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foreboding
used in Middlemarch

6 uses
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Definition
a feeling that something bad is going to happen
  • No soul was prophetic enough to have any foreboding as to what might appear on the trial of Joshua Rigg.
    Book 4 — Three Love Problems (17% in)
  • The uneasiness first stirred by her aunt's questions grew and grew till at the end of ten days that she had not seen Lydgate, it grew into terror at the blank that might possibly come—into foreboding of that ready, fatal sponge which so cheaply wipes out the hopes of mortals.
    Book 3 — Waiting for Death (78% in)
  • Dorothea's outpouring of her notions about money, in the darkness of the night, had done nothing but bring a mixture of more odious foreboding into her husband's mind.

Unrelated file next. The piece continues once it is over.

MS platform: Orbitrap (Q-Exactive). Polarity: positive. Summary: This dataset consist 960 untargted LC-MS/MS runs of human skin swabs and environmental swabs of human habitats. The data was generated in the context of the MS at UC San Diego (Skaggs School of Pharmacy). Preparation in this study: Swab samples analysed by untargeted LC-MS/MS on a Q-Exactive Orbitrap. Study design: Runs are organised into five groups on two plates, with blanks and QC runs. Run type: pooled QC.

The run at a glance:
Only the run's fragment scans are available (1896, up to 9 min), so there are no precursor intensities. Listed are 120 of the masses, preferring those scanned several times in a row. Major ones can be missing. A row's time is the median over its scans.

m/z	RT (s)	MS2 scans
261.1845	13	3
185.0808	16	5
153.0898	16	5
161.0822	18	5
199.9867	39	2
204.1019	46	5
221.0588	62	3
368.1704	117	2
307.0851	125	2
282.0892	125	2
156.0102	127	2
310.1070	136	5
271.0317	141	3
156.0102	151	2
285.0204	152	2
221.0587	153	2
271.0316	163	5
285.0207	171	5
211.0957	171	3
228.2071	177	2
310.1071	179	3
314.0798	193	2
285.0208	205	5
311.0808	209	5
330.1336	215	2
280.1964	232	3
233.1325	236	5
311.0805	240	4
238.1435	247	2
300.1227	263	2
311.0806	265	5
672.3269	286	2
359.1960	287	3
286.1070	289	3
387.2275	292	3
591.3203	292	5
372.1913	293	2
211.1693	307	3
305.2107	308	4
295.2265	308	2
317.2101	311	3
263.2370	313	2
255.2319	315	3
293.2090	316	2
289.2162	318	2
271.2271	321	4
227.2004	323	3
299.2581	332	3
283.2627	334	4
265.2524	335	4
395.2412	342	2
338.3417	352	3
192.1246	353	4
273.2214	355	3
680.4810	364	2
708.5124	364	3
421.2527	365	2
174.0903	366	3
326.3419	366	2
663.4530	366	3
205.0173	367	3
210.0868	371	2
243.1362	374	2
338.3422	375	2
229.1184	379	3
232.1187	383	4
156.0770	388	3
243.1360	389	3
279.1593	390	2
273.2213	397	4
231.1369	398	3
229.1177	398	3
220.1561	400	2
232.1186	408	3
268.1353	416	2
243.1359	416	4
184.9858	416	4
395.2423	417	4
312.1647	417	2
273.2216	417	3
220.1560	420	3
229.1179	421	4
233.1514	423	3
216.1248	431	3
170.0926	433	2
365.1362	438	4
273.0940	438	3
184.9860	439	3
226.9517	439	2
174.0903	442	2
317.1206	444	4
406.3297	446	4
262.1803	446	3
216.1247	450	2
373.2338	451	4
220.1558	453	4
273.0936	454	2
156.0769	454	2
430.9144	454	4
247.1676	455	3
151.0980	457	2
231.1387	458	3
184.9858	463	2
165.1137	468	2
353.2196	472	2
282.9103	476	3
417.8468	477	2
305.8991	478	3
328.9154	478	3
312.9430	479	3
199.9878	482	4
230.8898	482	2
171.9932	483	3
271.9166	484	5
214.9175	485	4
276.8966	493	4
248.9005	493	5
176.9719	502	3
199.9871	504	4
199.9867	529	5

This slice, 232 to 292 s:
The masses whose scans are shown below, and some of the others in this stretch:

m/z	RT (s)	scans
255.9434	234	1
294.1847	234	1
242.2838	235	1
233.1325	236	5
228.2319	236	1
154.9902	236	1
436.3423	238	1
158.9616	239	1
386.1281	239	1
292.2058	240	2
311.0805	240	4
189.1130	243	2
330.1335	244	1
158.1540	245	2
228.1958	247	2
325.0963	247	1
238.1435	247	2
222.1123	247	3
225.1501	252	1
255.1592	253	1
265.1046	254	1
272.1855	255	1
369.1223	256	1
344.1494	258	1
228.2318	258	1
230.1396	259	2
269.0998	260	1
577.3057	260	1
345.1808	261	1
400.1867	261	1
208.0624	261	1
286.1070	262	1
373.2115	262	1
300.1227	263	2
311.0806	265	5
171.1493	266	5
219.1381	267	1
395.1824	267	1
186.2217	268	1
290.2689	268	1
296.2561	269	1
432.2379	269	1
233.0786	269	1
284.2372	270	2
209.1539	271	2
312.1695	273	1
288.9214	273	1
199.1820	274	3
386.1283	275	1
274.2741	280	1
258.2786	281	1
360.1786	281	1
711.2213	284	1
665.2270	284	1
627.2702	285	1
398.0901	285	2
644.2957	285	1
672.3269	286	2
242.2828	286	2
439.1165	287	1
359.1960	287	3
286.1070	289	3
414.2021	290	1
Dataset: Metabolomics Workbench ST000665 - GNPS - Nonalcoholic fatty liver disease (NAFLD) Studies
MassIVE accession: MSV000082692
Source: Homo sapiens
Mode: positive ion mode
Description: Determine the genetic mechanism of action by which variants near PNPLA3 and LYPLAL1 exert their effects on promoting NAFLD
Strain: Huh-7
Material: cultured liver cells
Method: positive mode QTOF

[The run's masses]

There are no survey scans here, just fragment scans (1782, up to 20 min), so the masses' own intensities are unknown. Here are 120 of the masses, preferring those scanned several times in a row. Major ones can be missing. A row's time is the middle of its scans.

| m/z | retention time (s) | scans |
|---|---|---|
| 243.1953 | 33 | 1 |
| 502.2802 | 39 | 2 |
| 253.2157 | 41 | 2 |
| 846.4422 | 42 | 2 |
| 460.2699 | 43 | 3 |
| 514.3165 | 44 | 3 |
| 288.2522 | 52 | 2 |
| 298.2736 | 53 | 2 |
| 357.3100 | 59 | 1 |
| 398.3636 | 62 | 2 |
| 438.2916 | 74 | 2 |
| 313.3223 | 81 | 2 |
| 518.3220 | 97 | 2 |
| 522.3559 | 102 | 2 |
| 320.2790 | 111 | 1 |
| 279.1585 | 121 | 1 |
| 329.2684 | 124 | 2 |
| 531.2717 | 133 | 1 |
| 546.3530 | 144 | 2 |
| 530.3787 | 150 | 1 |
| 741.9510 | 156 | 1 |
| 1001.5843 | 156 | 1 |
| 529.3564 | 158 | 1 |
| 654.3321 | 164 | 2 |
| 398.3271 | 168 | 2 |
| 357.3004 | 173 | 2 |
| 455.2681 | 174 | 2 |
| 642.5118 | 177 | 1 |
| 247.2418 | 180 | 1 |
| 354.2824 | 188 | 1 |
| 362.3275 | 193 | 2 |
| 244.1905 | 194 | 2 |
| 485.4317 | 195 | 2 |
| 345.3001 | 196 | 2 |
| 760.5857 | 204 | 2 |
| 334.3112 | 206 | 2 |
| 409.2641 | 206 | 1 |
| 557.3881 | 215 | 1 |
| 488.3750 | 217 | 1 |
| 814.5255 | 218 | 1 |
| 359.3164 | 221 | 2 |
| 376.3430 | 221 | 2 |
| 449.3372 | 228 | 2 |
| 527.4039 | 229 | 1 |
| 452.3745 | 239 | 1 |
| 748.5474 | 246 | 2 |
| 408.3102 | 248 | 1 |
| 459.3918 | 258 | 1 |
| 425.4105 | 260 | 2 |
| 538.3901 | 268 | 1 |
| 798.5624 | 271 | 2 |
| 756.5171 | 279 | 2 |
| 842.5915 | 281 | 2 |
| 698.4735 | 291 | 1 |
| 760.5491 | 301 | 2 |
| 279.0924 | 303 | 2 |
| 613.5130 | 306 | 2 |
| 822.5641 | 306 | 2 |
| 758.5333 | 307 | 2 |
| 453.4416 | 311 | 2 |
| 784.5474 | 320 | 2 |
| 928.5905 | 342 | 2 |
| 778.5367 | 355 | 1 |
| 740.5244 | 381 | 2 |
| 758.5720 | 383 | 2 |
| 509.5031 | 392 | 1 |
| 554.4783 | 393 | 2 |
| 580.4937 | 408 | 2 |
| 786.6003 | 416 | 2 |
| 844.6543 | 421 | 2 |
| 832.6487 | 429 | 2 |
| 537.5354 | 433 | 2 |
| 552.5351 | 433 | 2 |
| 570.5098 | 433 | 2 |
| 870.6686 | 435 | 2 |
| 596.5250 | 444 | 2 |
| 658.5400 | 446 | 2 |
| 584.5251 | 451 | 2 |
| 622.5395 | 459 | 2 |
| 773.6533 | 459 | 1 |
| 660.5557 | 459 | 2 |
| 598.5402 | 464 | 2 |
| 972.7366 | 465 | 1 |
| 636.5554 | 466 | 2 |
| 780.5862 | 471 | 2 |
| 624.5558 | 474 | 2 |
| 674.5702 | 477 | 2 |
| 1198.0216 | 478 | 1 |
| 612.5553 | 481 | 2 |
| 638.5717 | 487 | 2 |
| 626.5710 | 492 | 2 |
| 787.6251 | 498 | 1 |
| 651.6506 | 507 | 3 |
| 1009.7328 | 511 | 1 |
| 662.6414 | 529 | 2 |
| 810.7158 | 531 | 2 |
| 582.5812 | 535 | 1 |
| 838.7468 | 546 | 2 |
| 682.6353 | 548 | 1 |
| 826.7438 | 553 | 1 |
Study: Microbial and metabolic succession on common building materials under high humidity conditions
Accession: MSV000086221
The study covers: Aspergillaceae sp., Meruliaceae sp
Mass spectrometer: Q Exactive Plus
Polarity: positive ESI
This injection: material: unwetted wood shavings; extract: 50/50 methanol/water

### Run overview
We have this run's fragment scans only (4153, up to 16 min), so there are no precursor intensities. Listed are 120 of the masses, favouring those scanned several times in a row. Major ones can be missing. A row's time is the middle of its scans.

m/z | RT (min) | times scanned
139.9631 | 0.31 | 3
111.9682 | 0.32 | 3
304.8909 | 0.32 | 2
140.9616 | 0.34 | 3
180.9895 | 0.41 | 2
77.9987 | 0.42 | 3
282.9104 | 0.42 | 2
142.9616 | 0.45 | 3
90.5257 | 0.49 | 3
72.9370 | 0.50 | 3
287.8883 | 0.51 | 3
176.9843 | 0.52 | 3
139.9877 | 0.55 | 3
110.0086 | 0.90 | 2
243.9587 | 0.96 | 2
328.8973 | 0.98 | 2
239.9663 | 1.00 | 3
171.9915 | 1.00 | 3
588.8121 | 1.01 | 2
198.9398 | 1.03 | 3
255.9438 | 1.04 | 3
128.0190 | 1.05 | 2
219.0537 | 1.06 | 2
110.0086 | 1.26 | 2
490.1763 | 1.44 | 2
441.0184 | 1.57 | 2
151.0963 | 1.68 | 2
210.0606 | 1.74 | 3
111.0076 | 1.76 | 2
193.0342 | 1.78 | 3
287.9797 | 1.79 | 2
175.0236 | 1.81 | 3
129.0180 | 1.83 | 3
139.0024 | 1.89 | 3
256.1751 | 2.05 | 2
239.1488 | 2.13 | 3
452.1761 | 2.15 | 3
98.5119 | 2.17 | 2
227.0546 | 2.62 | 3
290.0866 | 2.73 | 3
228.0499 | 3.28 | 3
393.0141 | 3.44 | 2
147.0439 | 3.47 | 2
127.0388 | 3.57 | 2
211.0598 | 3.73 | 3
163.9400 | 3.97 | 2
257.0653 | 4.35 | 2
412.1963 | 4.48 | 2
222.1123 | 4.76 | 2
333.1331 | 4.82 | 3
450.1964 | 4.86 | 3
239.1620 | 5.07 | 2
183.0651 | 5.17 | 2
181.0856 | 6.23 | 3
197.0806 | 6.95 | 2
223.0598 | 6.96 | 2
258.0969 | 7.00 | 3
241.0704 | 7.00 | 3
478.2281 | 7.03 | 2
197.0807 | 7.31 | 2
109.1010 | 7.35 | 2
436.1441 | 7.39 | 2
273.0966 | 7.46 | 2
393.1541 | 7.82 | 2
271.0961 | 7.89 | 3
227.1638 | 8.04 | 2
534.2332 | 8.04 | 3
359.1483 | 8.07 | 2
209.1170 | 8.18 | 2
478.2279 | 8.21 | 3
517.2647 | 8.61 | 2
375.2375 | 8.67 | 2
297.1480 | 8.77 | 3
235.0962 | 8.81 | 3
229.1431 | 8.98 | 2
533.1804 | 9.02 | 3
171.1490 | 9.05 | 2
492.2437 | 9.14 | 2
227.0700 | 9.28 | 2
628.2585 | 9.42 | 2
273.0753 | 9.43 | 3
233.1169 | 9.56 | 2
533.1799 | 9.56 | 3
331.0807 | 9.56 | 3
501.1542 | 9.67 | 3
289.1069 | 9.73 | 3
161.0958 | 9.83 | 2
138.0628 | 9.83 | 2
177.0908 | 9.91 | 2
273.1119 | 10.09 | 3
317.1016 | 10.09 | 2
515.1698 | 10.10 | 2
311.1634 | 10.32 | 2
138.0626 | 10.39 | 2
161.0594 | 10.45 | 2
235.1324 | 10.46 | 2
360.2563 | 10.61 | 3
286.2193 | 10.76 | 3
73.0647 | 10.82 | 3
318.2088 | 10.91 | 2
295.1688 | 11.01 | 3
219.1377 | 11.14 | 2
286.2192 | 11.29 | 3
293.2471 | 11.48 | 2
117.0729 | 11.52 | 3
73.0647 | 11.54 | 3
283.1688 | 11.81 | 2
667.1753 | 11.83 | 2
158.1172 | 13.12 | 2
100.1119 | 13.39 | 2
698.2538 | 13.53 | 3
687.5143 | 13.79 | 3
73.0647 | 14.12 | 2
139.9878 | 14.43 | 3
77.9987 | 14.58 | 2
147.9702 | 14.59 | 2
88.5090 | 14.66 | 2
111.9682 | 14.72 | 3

Book 4 — Three Love Problems (92% in)
  • Lydgate, relieved from anxiety about her, relapsed into what she inwardly called his moodiness—a name which to her covered his thoughtful preoccupation with other subjects than herself, as well as that uneasy look of the brow and distaste for all ordinary things as if they were mixed with bitter herbs, which really made a sort of weather-glass to his vexation and foreboding.
    Book 6 — The Widow and Wife (50% in)
  • With the reasons which kept Bulstrode in dread of Raffles there flashed the thought that the dread might have something to do with his munificence towards his medical man; and though he resisted the suggestion that it had been consciously accepted in any way as a bribe, he had a foreboding that this complication of things might be of malignant effect on Lydgate's reputation.
    Book 7 — Two Temptations (87% in)
  • And what seemed a foreboding was pressing upon him as with slow pincers:—that his life might come to be enslaved by this helpless woman who had thrown herself upon him in the dreary sadness of her heart.
    Book 8 — Sunset and Sunrise (49% in)

There are no more uses of "foreboding" in Middlemarch.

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